The April Sky
It’s April, and astronomers have visions of galaxy clusters dancing in their heads. Now is the time to get your binocular or telescope rig sorted out for the next few months of viewing. Try to get your eyepieces, battery packs and other assorted bits assembled into a unified kit that is ready to go with observing with your telescope at a moment’s notice. Nights can still be chilling so pack some spare clothes if you are venturing away from home base.
Don’t forget the sky charts and lists you’ve compiled of objects you want to see. Many months’ cold and snow have dulled out enthusiasm for the night sky, but now the excuses don’t seem so valid. Warmer spring breezes push us back to places of wonder in the night sky. Prepare your equipment, find your charts and guides, get ready to taste the night sky again.
April is also the biggest outreach month amateur astronomy has during the year. Make sure you share your love of the night sky with others. Sharing and explaining how you do astronomy makes you think about what you are doing; in return, makes you better at what you do.
I’ve indexed the object to its star chart page.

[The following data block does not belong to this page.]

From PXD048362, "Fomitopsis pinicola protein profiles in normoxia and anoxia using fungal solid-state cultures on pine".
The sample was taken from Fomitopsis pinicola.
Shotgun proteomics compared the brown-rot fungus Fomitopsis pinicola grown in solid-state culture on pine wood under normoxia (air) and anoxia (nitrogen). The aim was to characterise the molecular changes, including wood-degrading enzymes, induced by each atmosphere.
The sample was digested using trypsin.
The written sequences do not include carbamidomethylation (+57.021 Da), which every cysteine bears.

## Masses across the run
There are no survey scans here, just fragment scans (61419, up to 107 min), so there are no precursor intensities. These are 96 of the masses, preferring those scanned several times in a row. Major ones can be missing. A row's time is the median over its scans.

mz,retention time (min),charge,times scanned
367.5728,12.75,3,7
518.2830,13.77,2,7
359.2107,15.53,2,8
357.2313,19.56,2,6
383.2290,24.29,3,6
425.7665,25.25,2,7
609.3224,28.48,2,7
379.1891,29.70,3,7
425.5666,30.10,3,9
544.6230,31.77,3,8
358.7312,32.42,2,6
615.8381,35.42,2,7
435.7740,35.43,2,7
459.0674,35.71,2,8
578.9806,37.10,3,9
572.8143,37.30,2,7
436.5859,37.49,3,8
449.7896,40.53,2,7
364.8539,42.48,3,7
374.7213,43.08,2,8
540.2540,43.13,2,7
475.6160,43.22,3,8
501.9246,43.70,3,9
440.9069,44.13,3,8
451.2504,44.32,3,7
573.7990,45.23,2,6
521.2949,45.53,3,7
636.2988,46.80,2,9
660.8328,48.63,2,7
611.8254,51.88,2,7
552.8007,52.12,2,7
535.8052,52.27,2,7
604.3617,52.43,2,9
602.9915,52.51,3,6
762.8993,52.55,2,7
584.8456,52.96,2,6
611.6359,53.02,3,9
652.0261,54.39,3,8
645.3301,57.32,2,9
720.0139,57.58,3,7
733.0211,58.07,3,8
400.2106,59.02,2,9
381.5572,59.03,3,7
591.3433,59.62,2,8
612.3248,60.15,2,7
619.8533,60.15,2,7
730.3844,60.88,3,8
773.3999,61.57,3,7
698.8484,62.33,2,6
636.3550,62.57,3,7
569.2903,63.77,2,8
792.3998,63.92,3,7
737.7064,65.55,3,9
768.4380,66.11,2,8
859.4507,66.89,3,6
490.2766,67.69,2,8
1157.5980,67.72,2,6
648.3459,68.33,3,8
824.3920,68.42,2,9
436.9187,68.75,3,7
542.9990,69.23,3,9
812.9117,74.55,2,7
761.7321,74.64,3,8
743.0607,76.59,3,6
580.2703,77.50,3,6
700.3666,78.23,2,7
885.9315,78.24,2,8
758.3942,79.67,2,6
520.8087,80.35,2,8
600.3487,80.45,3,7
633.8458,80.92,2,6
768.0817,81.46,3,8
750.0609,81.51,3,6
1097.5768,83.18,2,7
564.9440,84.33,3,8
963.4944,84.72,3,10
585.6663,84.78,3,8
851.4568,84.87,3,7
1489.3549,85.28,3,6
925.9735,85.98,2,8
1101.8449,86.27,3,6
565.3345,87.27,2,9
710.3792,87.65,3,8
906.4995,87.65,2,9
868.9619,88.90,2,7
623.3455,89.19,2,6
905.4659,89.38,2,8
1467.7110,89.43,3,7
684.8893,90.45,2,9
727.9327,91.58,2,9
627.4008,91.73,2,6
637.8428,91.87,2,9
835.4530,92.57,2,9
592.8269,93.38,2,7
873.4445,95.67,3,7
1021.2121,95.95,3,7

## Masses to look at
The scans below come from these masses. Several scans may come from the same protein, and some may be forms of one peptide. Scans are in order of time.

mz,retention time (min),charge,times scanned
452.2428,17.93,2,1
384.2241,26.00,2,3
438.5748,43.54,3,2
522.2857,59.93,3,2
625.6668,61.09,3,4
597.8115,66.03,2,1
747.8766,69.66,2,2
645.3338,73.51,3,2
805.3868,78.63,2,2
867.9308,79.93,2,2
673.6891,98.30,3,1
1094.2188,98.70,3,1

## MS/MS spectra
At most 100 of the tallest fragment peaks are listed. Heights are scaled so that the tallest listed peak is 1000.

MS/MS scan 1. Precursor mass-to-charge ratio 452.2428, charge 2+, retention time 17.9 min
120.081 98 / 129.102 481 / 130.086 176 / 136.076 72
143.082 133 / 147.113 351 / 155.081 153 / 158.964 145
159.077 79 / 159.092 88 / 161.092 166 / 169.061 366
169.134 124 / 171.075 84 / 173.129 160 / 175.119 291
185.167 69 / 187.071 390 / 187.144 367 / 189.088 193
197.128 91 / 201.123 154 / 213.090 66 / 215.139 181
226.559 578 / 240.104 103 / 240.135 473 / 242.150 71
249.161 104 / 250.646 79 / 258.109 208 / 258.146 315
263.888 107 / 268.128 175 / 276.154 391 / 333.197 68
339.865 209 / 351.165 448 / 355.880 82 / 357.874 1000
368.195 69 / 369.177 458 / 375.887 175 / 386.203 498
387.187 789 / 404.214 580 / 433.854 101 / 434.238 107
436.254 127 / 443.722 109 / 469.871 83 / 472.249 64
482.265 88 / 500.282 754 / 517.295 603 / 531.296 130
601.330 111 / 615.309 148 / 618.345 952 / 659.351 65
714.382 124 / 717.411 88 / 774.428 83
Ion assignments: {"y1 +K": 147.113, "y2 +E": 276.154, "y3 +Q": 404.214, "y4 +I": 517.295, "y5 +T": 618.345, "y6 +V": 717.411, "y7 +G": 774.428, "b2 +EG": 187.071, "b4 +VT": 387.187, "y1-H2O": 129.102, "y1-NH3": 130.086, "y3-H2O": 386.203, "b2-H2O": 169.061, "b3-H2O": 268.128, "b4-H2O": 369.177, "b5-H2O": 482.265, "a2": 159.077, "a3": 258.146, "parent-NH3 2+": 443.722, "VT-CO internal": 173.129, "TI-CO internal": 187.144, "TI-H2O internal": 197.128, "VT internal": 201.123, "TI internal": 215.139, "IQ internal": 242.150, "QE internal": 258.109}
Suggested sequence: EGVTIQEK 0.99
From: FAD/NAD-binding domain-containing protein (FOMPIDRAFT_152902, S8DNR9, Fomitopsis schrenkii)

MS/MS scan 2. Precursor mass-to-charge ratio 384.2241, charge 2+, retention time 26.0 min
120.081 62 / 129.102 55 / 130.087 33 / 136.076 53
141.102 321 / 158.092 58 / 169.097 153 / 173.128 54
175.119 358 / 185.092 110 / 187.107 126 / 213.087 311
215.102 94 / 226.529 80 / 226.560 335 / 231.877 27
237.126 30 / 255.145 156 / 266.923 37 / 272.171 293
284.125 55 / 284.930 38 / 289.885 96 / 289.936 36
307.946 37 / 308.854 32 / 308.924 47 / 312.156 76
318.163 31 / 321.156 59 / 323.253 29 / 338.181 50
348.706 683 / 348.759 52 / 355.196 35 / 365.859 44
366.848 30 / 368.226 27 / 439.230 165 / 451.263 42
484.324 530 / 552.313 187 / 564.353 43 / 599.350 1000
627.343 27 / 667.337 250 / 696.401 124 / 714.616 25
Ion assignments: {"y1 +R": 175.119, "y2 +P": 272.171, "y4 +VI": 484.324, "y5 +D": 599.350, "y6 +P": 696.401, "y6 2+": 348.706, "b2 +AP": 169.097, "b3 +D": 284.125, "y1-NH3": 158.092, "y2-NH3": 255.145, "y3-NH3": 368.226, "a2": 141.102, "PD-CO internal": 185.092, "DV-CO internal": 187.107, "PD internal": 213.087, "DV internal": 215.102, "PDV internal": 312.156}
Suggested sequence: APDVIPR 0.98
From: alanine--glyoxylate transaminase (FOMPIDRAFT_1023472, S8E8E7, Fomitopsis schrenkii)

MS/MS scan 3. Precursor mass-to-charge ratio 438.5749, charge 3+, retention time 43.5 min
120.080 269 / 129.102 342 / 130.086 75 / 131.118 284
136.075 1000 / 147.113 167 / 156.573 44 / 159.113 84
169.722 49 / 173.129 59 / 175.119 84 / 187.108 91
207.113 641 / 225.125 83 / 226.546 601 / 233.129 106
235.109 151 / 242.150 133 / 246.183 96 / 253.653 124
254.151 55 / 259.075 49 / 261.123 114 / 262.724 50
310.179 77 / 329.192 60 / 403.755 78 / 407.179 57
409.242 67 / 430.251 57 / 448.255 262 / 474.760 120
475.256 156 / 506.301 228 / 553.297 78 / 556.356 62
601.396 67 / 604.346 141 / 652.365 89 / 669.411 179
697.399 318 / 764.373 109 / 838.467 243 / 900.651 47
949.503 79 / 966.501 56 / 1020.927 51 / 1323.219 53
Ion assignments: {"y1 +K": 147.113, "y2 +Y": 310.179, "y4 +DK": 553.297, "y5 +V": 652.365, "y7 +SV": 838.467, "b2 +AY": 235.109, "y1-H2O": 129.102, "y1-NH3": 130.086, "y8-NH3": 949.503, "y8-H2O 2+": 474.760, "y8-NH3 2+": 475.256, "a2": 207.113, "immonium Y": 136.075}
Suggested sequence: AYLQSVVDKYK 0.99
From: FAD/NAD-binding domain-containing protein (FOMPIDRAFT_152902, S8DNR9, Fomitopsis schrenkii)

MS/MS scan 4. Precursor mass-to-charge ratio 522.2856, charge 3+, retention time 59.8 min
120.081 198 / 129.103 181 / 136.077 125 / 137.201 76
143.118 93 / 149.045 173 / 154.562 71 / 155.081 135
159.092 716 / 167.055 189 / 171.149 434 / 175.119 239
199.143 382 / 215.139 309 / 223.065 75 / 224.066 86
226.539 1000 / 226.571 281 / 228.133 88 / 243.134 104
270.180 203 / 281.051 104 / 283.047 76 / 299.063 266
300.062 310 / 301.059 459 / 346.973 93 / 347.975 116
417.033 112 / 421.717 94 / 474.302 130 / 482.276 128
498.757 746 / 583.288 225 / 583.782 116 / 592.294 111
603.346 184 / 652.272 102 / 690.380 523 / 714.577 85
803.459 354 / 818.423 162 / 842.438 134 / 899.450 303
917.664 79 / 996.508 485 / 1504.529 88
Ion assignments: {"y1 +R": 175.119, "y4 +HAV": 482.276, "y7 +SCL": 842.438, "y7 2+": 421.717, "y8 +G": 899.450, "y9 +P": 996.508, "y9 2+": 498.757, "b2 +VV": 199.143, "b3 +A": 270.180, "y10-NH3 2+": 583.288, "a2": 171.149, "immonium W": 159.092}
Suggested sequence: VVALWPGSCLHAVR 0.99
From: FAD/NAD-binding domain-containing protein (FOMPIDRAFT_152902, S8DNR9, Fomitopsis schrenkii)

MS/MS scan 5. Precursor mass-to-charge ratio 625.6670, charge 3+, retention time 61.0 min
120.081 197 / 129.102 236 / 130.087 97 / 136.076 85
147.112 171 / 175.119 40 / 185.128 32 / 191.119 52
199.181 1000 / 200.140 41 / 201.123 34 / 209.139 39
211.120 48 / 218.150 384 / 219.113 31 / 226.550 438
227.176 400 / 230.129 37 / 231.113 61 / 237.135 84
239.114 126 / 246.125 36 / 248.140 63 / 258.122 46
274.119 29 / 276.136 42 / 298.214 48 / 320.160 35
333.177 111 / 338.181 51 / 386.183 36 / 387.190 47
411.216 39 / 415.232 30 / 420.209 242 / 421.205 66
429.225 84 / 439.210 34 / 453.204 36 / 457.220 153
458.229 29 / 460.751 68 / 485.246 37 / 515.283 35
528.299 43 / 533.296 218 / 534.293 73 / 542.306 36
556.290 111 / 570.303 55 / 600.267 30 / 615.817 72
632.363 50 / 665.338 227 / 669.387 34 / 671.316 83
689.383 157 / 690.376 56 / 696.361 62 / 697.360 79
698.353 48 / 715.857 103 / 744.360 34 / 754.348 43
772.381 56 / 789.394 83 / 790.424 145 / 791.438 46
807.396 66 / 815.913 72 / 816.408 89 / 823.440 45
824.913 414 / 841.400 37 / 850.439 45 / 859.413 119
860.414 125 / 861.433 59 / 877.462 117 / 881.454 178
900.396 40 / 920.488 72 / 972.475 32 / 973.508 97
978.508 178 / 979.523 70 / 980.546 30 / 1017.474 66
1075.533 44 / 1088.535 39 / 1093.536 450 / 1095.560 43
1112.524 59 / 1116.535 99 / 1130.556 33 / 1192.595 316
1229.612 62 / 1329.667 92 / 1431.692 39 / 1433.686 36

Regulus, Algieba, Adhafera and Rasalas, Page 35
Nekkar, Edasich and Thuban, Page 42.
NGC 3193 and NGC 3190, Page 35
NGC 4144 and NGC 4203, Page 43.
NGC 6207 page 52.
UGC 10822 page 52.
Small Scopes and Binoculars
Tania Australis and Tania Borealis, page 33.
14 LMi and 15 LMi, page 33.
M13 page 52.
Alphecca page 53.
IC 2574 Page 31.
NGC 4889 Pages 32, 43.
NGC 3184 Page 33 (good photo op!).
NGC 188 Page 41.
About the Author
I’ve been a freelance writer for more than 20 years, but I’ve been an amateur astronomer for longer than that. Astronomy is the one science that everyone can try and make significant contributions. All you need to do is take the first step and go outside to enjoy then night sky.
I’ll see you there!